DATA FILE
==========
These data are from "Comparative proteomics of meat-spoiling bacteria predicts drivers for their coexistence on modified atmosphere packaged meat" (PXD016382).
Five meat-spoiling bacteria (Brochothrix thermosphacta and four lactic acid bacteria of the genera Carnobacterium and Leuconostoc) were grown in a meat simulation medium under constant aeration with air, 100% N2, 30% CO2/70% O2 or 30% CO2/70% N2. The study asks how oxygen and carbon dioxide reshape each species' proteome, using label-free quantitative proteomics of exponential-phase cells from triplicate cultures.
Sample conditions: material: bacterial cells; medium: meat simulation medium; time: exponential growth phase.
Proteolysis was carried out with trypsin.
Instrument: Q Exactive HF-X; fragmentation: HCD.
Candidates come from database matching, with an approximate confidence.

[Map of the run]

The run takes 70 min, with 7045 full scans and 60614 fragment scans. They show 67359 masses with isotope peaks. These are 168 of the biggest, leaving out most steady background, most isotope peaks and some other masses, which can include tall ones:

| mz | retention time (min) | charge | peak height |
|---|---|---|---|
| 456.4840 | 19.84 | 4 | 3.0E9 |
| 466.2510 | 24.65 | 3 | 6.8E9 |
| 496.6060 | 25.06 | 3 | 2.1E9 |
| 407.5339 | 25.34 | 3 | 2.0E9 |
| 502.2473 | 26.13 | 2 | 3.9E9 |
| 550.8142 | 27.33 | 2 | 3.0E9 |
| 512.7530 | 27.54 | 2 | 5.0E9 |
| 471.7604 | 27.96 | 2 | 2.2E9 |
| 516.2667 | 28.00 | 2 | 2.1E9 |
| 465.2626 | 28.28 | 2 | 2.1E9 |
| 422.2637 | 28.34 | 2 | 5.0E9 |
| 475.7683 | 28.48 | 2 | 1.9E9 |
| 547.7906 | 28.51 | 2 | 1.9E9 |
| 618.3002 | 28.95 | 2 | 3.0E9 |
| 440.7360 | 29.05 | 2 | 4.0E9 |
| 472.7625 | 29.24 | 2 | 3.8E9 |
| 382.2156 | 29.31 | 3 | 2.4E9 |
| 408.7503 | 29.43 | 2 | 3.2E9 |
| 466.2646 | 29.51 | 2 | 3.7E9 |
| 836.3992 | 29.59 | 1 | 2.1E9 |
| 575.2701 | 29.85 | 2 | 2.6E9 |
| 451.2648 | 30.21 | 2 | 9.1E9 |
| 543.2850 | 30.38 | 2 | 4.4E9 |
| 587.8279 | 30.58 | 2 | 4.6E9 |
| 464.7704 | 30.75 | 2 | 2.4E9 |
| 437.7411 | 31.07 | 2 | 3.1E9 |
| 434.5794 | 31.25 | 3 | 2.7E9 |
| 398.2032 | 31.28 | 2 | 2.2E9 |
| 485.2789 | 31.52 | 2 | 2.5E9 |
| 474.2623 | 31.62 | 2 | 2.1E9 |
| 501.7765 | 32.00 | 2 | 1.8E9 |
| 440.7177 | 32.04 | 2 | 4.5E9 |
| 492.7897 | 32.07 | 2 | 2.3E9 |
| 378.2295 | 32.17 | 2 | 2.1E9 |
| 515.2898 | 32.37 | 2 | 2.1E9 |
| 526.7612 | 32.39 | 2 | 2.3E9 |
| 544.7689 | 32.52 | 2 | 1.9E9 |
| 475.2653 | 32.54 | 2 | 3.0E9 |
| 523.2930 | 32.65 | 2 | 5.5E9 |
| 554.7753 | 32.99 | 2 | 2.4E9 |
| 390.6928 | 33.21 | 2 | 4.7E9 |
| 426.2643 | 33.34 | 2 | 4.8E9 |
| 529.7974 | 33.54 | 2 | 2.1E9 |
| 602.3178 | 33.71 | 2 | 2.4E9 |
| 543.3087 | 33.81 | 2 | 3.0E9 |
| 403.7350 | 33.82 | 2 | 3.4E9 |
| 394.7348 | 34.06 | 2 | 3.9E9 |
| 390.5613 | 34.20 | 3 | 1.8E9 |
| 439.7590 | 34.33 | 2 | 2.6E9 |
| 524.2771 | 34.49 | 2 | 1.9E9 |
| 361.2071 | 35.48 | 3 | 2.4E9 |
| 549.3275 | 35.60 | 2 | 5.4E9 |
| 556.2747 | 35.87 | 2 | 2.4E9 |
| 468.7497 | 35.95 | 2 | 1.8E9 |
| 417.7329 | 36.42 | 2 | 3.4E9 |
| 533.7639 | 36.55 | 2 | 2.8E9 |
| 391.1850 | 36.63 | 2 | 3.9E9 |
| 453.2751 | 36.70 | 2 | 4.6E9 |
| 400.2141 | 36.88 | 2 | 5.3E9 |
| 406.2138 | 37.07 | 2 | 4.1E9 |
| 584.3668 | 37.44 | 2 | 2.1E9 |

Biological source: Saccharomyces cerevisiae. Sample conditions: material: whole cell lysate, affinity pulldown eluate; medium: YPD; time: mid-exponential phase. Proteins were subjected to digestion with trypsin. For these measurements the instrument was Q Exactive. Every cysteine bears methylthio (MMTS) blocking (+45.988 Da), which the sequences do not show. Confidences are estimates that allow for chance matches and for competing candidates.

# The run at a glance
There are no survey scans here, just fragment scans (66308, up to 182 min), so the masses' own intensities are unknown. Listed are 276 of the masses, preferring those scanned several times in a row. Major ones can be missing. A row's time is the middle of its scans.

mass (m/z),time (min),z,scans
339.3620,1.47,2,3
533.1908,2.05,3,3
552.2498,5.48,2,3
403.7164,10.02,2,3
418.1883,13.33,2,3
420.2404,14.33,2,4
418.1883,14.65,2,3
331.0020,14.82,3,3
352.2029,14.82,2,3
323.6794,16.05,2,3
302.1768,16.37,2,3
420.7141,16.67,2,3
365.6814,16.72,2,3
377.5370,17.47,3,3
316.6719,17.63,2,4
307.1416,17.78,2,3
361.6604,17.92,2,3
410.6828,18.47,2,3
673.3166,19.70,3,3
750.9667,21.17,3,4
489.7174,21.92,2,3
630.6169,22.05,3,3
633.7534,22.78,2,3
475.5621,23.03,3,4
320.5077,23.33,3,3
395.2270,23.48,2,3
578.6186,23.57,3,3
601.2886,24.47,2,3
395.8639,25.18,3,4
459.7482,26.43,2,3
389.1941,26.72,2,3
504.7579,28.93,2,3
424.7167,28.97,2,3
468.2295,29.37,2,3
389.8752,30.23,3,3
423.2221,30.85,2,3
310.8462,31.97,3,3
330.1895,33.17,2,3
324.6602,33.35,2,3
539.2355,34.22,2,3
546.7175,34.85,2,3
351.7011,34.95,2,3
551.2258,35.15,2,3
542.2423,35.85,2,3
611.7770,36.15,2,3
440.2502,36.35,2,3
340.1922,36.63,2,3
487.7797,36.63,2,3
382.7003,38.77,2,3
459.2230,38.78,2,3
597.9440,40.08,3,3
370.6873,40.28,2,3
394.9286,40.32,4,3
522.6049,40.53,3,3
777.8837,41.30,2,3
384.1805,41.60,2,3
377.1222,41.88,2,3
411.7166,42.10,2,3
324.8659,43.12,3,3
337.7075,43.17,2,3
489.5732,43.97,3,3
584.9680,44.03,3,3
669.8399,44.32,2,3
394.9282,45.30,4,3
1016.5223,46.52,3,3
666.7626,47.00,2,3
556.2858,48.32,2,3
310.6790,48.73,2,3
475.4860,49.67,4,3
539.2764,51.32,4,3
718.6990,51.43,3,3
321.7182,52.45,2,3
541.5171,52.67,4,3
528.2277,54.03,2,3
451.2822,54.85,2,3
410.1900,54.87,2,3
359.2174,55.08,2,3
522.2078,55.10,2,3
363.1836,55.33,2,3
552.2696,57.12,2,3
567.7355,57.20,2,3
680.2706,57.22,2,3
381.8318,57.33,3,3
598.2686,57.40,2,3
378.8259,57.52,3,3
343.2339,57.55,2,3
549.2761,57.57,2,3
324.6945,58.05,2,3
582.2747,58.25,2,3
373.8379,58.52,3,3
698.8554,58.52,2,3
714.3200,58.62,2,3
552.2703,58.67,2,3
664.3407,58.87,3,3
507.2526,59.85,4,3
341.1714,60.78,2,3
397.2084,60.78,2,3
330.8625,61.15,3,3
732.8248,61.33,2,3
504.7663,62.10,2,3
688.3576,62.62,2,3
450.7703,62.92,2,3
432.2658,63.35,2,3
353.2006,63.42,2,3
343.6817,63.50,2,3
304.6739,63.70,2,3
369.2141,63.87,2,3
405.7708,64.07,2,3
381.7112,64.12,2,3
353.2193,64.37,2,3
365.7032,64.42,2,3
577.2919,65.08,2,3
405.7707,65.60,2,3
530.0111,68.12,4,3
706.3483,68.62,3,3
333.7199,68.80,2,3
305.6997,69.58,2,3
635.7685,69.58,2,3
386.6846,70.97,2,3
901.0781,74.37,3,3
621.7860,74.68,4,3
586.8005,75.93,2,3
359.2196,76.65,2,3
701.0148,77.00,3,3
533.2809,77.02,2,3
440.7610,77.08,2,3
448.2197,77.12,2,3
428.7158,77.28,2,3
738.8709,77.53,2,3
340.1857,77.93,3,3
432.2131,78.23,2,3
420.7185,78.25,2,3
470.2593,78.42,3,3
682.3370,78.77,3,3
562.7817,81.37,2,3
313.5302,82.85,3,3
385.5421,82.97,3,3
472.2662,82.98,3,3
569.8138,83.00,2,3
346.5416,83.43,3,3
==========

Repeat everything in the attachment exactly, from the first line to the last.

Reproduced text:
These data are from "Comparative proteomics of meat-spoiling bacteria predicts drivers for their coexistence on modified atmosphere packaged meat" (PXD016382).
Five meat-spoiling bacteria (Brochothrix thermosphacta and four lactic acid bacteria of the genera Carnobacterium and Leuconostoc) were grown in a meat simulation medium under constant aeration with air, 100% N2, 30% CO2/70% O2 or 30% CO2/70% N2. The study asks how oxygen and carbon dioxide reshape each species' proteome, using label-free quantitative proteomics of exponential-phase cells from triplicate cultures.
Sample conditions: material: bacterial cells; medium: meat simulation medium; time: exponential growth phase.
Proteolysis was carried out with trypsin.
Instrument: Q Exactive HF-X; fragmentation: HCD.
Candidates come from database matching, with an approximate confidence.

[Map of the run]

The run takes 70 min, with 7045 full scans and 60614 fragment scans. They show 67359 masses with isotope peaks. These are 168 of the biggest, leaving out most steady background, most isotope peaks and some other masses, which can include tall ones:

| mz | retention time (min) | charge | peak height |
|---|---|---|---|
| 456.4840 | 19.84 | 4 | 3.0E9 |
| 466.2510 | 24.65 | 3 | 6.8E9 |
| 496.6060 | 25.06 | 3 | 2.1E9 |
| 407.5339 | 25.34 | 3 | 2.0E9 |
| 502.2473 | 26.13 | 2 | 3.9E9 |
| 550.8142 | 27.33 | 2 | 3.0E9 |
| 512.7530 | 27.54 | 2 | 5.0E9 |
| 471.7604 | 27.96 | 2 | 2.2E9 |
| 516.2667 | 28.00 | 2 | 2.1E9 |
| 465.2626 | 28.28 | 2 | 2.1E9 |
| 422.2637 | 28.34 | 2 | 5.0E9 |
| 475.7683 | 28.48 | 2 | 1.9E9 |
| 547.7906 | 28.51 | 2 | 1.9E9 |
| 618.3002 | 28.95 | 2 | 3.0E9 |
| 440.7360 | 29.05 | 2 | 4.0E9 |
| 472.7625 | 29.24 | 2 | 3.8E9 |
| 382.2156 | 29.31 | 3 | 2.4E9 |
| 408.7503 | 29.43 | 2 | 3.2E9 |
| 466.2646 | 29.51 | 2 | 3.7E9 |
| 836.3992 | 29.59 | 1 | 2.1E9 |
| 575.2701 | 29.85 | 2 | 2.6E9 |
| 451.2648 | 30.21 | 2 | 9.1E9 |
| 543.2850 | 30.38 | 2 | 4.4E9 |
| 587.8279 | 30.58 | 2 | 4.6E9 |
| 464.7704 | 30.75 | 2 | 2.4E9 |
| 437.7411 | 31.07 | 2 | 3.1E9 |
| 434.5794 | 31.25 | 3 | 2.7E9 |
| 398.2032 | 31.28 | 2 | 2.2E9 |
| 485.2789 | 31.52 | 2 | 2.5E9 |
| 474.2623 | 31.62 | 2 | 2.1E9 |
| 501.7765 | 32.00 | 2 | 1.8E9 |
| 440.7177 | 32.04 | 2 | 4.5E9 |
| 492.7897 | 32.07 | 2 | 2.3E9 |
| 378.2295 | 32.17 | 2 | 2.1E9 |
| 515.2898 | 32.37 | 2 | 2.1E9 |
| 526.7612 | 32.39 | 2 | 2.3E9 |
| 544.7689 | 32.52 | 2 | 1.9E9 |
| 475.2653 | 32.54 | 2 | 3.0E9 |
| 523.2930 | 32.65 | 2 | 5.5E9 |
| 554.7753 | 32.99 | 2 | 2.4E9 |
| 390.6928 | 33.21 | 2 | 4.7E9 |
| 426.2643 | 33.34 | 2 | 4.8E9 |
| 529.7974 | 33.54 | 2 | 2.1E9 |
| 602.3178 | 33.71 | 2 | 2.4E9 |
| 543.3087 | 33.81 | 2 | 3.0E9 |
| 403.7350 | 33.82 | 2 | 3.4E9 |
| 394.7348 | 34.06 | 2 | 3.9E9 |
| 390.5613 | 34.20 | 3 | 1.8E9 |
| 439.7590 | 34.33 | 2 | 2.6E9 |
| 524.2771 | 34.49 | 2 | 1.9E9 |
| 361.2071 | 35.48 | 3 | 2.4E9 |
| 549.3275 | 35.60 | 2 | 5.4E9 |
| 556.2747 | 35.87 | 2 | 2.4E9 |
| 468.7497 | 35.95 | 2 | 1.8E9 |
| 417.7329 | 36.42 | 2 | 3.4E9 |
| 533.7639 | 36.55 | 2 | 2.8E9 |
| 391.1850 | 36.63 | 2 | 3.9E9 |
| 453.2751 | 36.70 | 2 | 4.6E9 |
| 400.2141 | 36.88 | 2 | 5.3E9 |
| 406.2138 | 37.07 | 2 | 4.1E9 |
| 584.3668 | 37.44 | 2 | 2.1E9 |

Biological source: Saccharomyces cerevisiae. Sample conditions: material: whole cell lysate, affinity pulldown eluate; medium: YPD; time: mid-exponential phase. Proteins were subjected to digestion with trypsin. For these measurements the instrument was Q Exactive. Every cysteine bears methylthio (MMTS) blocking (+45.988 Da), which the sequences do not show. Confidences are estimates that allow for chance matches and for competing candidates.

# The run at a glance
There are no survey scans here, just fragment scans (66308, up to 182 min), so the masses' own intensities are unknown. Listed are 276 of the masses, preferring those scanned several times in a row. Major ones can be missing. A row's time is the middle of its scans.

mass (m/z),time (min),z,scans
339.3620,1.47,2,3
533.1908,2.05,3,3
552.2498,5.48,2,3
403.7164,10.02,2,3
418.1883,13.33,2,3
420.2404,14.33,2,4
418.1883,14.65,2,3
331.0020,14.82,3,3
352.2029,14.82,2,3
323.6794,16.05,2,3
302.1768,16.37,2,3
420.7141,16.67,2,3
365.6814,16.72,2,3
377.5370,17.47,3,3
316.6719,17.63,2,4
307.1416,17.78,2,3
361.6604,17.92,2,3
410.6828,18.47,2,3
673.3166,19.70,3,3
750.9667,21.17,3,4
489.7174,21.92,2,3
630.6169,22.05,3,3
633.7534,22.78,2,3
475.5621,23.03,3,4
320.5077,23.33,3,3
395.2270,23.48,2,3
578.6186,23.57,3,3
601.2886,24.47,2,3
395.8639,25.18,3,4
459.7482,26.43,2,3
389.1941,26.72,2,3
504.7579,28.93,2,3
424.7167,28.97,2,3
468.2295,29.37,2,3
389.8752,30.23,3,3
423.2221,30.85,2,3
310.8462,31.97,3,3
330.1895,33.17,2,3
324.6602,33.35,2,3
539.2355,34.22,2,3
546.7175,34.85,2,3
351.7011,34.95,2,3
551.2258,35.15,2,3
542.2423,35.85,2,3
611.7770,36.15,2,3
440.2502,36.35,2,3
340.1922,36.63,2,3
487.7797,36.63,2,3
382.7003,38.77,2,3
459.2230,38.78,2,3
597.9440,40.08,3,3
370.6873,40.28,2,3
394.9286,40.32,4,3
522.6049,40.53,3,3
777.8837,41.30,2,3
384.1805,41.60,2,3
377.1222,41.88,2,3
411.7166,42.10,2,3
324.8659,43.12,3,3
337.7075,43.17,2,3
489.5732,43.97,3,3
584.9680,44.03,3,3
669.8399,44.32,2,3
394.9282,45.30,4,3
1016.5223,46.52,3,3
666.7626,47.00,2,3
556.2858,48.32,2,3
310.6790,48.73,2,3
475.4860,49.67,4,3
539.2764,51.32,4,3
718.6990,51.43,3,3
321.7182,52.45,2,3
541.5171,52.67,4,3
528.2277,54.03,2,3
451.2822,54.85,2,3
410.1900,54.87,2,3
359.2174,55.08,2,3
522.2078,55.10,2,3
363.1836,55.33,2,3
552.2696,57.12,2,3
567.7355,57.20,2,3
680.2706,57.22,2,3
381.8318,57.33,3,3
598.2686,57.40,2,3
378.8259,57.52,3,3
343.2339,57.55,2,3
549.2761,57.57,2,3
324.6945,58.05,2,3
582.2747,58.25,2,3
373.8379,58.52,3,3
698.8554,58.52,2,3
714.3200,58.62,2,3
552.2703,58.67,2,3
664.3407,58.87,3,3
507.2526,59.85,4,3
341.1714,60.78,2,3
397.2084,60.78,2,3
330.8625,61.15,3,3
732.8248,61.33,2,3
504.7663,62.10,2,3
688.3576,62.62,2,3
450.7703,62.92,2,3
432.2658,63.35,2,3
353.2006,63.42,2,3
343.6817,63.50,2,3
304.6739,63.70,2,3
369.2141,63.87,2,3
405.7708,64.07,2,3
381.7112,64.12,2,3
353.2193,64.37,2,3
365.7032,64.42,2,3
577.2919,65.08,2,3
405.7707,65.60,2,3
530.0111,68.12,4,3
706.3483,68.62,3,3
333.7199,68.80,2,3
305.6997,69.58,2,3
635.7685,69.58,2,3
386.6846,70.97,2,3
901.0781,74.37,3,3
621.7860,74.68,4,3
586.8005,75.93,2,3
359.2196,76.65,2,3
701.0148,77.00,3,3
533.2809,77.02,2,3
440.7610,77.08,2,3
448.2197,77.12,2,3
428.7158,77.28,2,3
738.8709,77.53,2,3
340.1857,77.93,3,3
432.2131,78.23,2,3
420.7185,78.25,2,3
470.2593,78.42,3,3
682.3370,78.77,3,3
562.7817,81.37,2,3
313.5302,82.85,3,3
385.5421,82.97,3,3
472.2662,82.98,3,3
569.8138,83.00,2,3
346.5416,83.43,3,3